Hence, it is not surprising the sort of projects they take on. Their projects are the antithesis of the interventions regularly favored by other non-governmental organizations (NGOs) in Uganda and other parts of Africa. Rather than hosting “community training sessions and working to create sustainable community institutions, the sisters focused on the direct provision of goods, services and employment.”[15] The chief responsibility of the sisters at Mercy House is to mind the welfare of the children and elderly persons attached to Mercy House. This includes: raising money for school fees and other expenses, taking residents to medical appointments, visiting children in their care but living at boarding school, and managing their agricultural projects designed to help Mercy House achieve some level of self-sufficiency.[16] In addition, the sisters also manage and teach at the small vocational school on the Mercy House compound, manage an outside rehabilitation program staffed by members of the local community. The Bread for the World Foundation also has a bakery on the Mercy House compound which provides vocational training and job opportunities for persons with disabilities as well as providing a line of income.[17]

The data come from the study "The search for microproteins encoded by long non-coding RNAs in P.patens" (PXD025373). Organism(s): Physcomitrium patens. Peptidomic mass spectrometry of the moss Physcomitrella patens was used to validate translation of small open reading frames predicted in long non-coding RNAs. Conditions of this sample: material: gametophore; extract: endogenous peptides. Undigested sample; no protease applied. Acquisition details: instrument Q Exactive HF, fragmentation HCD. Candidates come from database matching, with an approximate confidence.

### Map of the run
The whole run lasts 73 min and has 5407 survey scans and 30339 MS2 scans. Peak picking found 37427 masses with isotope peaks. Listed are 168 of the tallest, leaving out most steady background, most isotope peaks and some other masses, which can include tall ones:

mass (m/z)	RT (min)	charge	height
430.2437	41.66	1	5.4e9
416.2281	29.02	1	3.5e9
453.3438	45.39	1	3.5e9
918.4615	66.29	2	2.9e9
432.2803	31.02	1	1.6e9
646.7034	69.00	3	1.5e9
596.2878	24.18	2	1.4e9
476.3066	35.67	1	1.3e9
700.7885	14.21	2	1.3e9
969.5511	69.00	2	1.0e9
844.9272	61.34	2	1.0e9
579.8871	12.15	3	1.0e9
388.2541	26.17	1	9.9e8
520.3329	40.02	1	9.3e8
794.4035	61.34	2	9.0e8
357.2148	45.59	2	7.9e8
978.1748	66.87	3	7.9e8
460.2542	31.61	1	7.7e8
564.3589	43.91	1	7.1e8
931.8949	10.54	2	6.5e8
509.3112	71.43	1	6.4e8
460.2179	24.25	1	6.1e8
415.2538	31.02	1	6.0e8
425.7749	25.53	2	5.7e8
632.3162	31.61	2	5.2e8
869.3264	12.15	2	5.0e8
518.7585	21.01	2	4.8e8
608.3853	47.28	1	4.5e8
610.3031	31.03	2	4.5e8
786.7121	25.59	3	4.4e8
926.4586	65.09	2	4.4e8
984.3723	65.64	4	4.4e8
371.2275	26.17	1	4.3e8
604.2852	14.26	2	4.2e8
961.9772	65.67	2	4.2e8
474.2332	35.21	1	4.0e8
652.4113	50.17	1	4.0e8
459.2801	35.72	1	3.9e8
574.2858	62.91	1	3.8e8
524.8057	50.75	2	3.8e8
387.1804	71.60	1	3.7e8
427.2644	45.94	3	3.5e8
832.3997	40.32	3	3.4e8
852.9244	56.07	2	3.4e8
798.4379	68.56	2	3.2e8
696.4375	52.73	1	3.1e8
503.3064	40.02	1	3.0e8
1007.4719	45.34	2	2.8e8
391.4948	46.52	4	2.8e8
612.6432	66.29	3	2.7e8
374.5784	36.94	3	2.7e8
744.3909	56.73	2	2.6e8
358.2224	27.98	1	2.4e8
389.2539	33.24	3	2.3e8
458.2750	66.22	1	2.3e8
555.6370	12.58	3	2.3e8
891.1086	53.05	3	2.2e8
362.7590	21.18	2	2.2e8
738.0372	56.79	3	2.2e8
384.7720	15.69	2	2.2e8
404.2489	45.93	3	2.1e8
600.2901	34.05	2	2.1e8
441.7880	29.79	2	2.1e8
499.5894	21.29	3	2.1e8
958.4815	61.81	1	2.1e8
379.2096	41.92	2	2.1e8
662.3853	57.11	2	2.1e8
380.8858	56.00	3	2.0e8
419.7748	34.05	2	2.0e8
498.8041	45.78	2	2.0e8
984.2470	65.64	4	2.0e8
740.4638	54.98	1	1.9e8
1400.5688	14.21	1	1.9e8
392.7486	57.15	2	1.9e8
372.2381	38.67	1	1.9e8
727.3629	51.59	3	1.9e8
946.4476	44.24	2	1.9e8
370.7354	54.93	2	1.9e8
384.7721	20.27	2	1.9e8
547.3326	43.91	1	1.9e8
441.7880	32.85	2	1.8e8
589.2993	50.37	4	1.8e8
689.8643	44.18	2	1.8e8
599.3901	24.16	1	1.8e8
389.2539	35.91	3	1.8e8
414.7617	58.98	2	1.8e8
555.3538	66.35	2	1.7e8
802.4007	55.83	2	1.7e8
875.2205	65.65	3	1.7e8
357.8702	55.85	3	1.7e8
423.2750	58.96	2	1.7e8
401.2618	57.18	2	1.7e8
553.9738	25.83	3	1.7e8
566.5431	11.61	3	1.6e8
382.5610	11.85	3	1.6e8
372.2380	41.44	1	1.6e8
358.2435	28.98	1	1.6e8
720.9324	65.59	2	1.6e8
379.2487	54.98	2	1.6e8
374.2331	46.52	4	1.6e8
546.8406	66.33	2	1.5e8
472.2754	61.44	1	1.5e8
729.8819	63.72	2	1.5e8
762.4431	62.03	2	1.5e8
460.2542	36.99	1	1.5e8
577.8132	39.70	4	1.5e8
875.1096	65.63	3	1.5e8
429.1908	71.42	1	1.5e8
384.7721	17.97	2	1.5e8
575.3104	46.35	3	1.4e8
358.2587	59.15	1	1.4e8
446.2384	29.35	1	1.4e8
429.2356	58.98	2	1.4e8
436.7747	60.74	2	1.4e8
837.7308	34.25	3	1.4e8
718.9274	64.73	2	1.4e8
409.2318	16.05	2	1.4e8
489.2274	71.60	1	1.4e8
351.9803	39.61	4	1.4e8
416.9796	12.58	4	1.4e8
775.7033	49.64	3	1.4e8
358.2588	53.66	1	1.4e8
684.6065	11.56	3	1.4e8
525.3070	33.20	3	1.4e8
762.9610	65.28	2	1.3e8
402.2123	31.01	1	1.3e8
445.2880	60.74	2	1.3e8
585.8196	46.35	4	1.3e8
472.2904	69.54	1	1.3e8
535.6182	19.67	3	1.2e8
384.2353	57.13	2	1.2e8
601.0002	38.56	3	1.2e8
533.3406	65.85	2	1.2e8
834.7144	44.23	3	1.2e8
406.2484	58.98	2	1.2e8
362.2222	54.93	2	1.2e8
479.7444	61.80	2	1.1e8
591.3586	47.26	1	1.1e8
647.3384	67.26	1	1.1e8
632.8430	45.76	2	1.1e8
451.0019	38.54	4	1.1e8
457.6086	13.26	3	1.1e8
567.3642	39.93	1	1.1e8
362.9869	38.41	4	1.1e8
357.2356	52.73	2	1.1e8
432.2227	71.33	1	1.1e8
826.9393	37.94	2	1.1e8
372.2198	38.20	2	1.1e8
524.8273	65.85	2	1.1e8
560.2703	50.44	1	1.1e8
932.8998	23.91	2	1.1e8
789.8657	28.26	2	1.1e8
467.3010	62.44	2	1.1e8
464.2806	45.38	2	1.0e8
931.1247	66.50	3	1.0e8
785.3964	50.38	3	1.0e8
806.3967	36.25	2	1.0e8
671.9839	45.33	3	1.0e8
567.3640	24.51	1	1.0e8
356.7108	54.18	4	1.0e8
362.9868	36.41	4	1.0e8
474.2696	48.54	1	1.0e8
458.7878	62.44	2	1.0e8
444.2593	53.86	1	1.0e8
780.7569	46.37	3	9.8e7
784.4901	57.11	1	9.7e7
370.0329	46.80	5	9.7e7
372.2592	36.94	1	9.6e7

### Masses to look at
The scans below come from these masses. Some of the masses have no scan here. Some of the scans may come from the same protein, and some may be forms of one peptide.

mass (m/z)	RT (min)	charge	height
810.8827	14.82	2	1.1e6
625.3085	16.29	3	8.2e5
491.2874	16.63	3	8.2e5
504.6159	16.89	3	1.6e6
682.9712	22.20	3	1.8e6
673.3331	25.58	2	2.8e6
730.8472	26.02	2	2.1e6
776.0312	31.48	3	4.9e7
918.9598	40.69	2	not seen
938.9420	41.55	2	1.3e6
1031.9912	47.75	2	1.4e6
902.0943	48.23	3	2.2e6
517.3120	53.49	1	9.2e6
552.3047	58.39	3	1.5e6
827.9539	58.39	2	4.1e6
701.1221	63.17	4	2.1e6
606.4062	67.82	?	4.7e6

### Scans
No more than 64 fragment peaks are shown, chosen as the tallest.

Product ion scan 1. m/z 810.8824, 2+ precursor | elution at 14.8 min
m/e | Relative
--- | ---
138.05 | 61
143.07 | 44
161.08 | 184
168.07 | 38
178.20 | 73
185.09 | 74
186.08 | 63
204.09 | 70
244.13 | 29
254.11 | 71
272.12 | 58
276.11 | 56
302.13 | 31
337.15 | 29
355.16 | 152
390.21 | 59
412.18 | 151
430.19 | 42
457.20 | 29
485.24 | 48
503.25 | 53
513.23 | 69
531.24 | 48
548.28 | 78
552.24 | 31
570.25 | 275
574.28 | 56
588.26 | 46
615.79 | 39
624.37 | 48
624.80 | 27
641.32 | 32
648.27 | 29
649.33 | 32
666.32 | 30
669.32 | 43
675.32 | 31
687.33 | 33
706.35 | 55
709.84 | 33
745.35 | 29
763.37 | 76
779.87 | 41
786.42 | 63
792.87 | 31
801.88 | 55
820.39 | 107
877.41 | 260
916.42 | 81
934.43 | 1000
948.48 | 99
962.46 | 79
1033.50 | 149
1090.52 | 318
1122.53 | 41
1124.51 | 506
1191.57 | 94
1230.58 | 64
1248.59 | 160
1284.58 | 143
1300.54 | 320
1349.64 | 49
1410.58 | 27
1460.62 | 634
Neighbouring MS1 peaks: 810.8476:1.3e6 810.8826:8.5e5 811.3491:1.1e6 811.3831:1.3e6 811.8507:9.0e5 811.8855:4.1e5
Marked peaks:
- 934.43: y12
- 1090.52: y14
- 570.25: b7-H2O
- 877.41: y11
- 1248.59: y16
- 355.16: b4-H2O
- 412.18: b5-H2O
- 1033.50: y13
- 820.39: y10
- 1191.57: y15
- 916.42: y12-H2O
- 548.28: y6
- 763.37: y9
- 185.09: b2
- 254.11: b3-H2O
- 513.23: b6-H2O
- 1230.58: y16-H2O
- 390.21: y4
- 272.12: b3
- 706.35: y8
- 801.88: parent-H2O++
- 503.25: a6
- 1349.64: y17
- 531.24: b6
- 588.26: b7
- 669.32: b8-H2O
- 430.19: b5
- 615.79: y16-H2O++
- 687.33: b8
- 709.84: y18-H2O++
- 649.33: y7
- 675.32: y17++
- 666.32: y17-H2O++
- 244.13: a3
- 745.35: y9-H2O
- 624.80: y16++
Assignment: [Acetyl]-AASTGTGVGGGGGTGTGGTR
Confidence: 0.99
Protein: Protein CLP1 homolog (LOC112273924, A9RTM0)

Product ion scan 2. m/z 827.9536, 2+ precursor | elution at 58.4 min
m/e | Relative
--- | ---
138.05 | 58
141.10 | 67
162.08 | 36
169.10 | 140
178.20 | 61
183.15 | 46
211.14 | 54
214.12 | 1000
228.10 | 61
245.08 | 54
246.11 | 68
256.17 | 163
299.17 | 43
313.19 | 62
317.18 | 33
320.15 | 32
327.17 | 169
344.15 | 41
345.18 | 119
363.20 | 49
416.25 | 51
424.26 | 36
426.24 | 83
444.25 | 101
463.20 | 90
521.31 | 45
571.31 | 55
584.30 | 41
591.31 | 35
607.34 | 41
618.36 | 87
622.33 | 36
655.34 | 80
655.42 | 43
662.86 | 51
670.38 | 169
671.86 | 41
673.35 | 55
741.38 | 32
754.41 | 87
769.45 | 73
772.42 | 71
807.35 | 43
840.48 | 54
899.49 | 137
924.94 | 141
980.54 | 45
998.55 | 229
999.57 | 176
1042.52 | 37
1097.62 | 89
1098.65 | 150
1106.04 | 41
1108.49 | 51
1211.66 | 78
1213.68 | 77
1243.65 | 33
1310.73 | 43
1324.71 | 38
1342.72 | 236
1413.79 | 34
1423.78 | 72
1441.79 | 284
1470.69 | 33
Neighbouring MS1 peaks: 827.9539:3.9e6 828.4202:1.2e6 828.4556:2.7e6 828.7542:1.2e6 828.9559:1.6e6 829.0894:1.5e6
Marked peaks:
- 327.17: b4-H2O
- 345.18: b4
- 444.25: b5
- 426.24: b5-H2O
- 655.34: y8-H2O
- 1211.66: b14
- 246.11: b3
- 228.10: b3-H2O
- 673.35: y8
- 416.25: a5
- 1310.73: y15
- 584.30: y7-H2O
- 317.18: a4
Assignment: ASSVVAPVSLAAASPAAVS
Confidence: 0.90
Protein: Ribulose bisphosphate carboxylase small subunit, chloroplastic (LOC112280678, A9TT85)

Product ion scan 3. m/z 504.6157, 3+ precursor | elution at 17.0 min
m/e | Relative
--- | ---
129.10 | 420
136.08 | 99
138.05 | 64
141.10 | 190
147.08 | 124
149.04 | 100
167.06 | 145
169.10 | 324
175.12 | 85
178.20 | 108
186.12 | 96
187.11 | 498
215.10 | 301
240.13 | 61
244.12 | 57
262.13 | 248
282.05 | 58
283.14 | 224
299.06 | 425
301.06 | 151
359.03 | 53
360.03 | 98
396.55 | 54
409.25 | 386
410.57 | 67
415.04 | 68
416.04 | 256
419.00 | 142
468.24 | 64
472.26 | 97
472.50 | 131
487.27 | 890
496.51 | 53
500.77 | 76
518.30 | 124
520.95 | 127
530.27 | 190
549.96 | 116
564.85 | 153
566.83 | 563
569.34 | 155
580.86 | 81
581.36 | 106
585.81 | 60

Mercy House is embedded in the community and serving them in ways that are most needed. Nonetheless, they have found it difficult to raise funds, “since people were generally reluctant to give money for things that would be consumed or used within a short time, leaving no visible evidence of their contribution.”[18] This means that their brand of helping is struggling for support despite the proven advantages of their method.

Orphanages in Malawi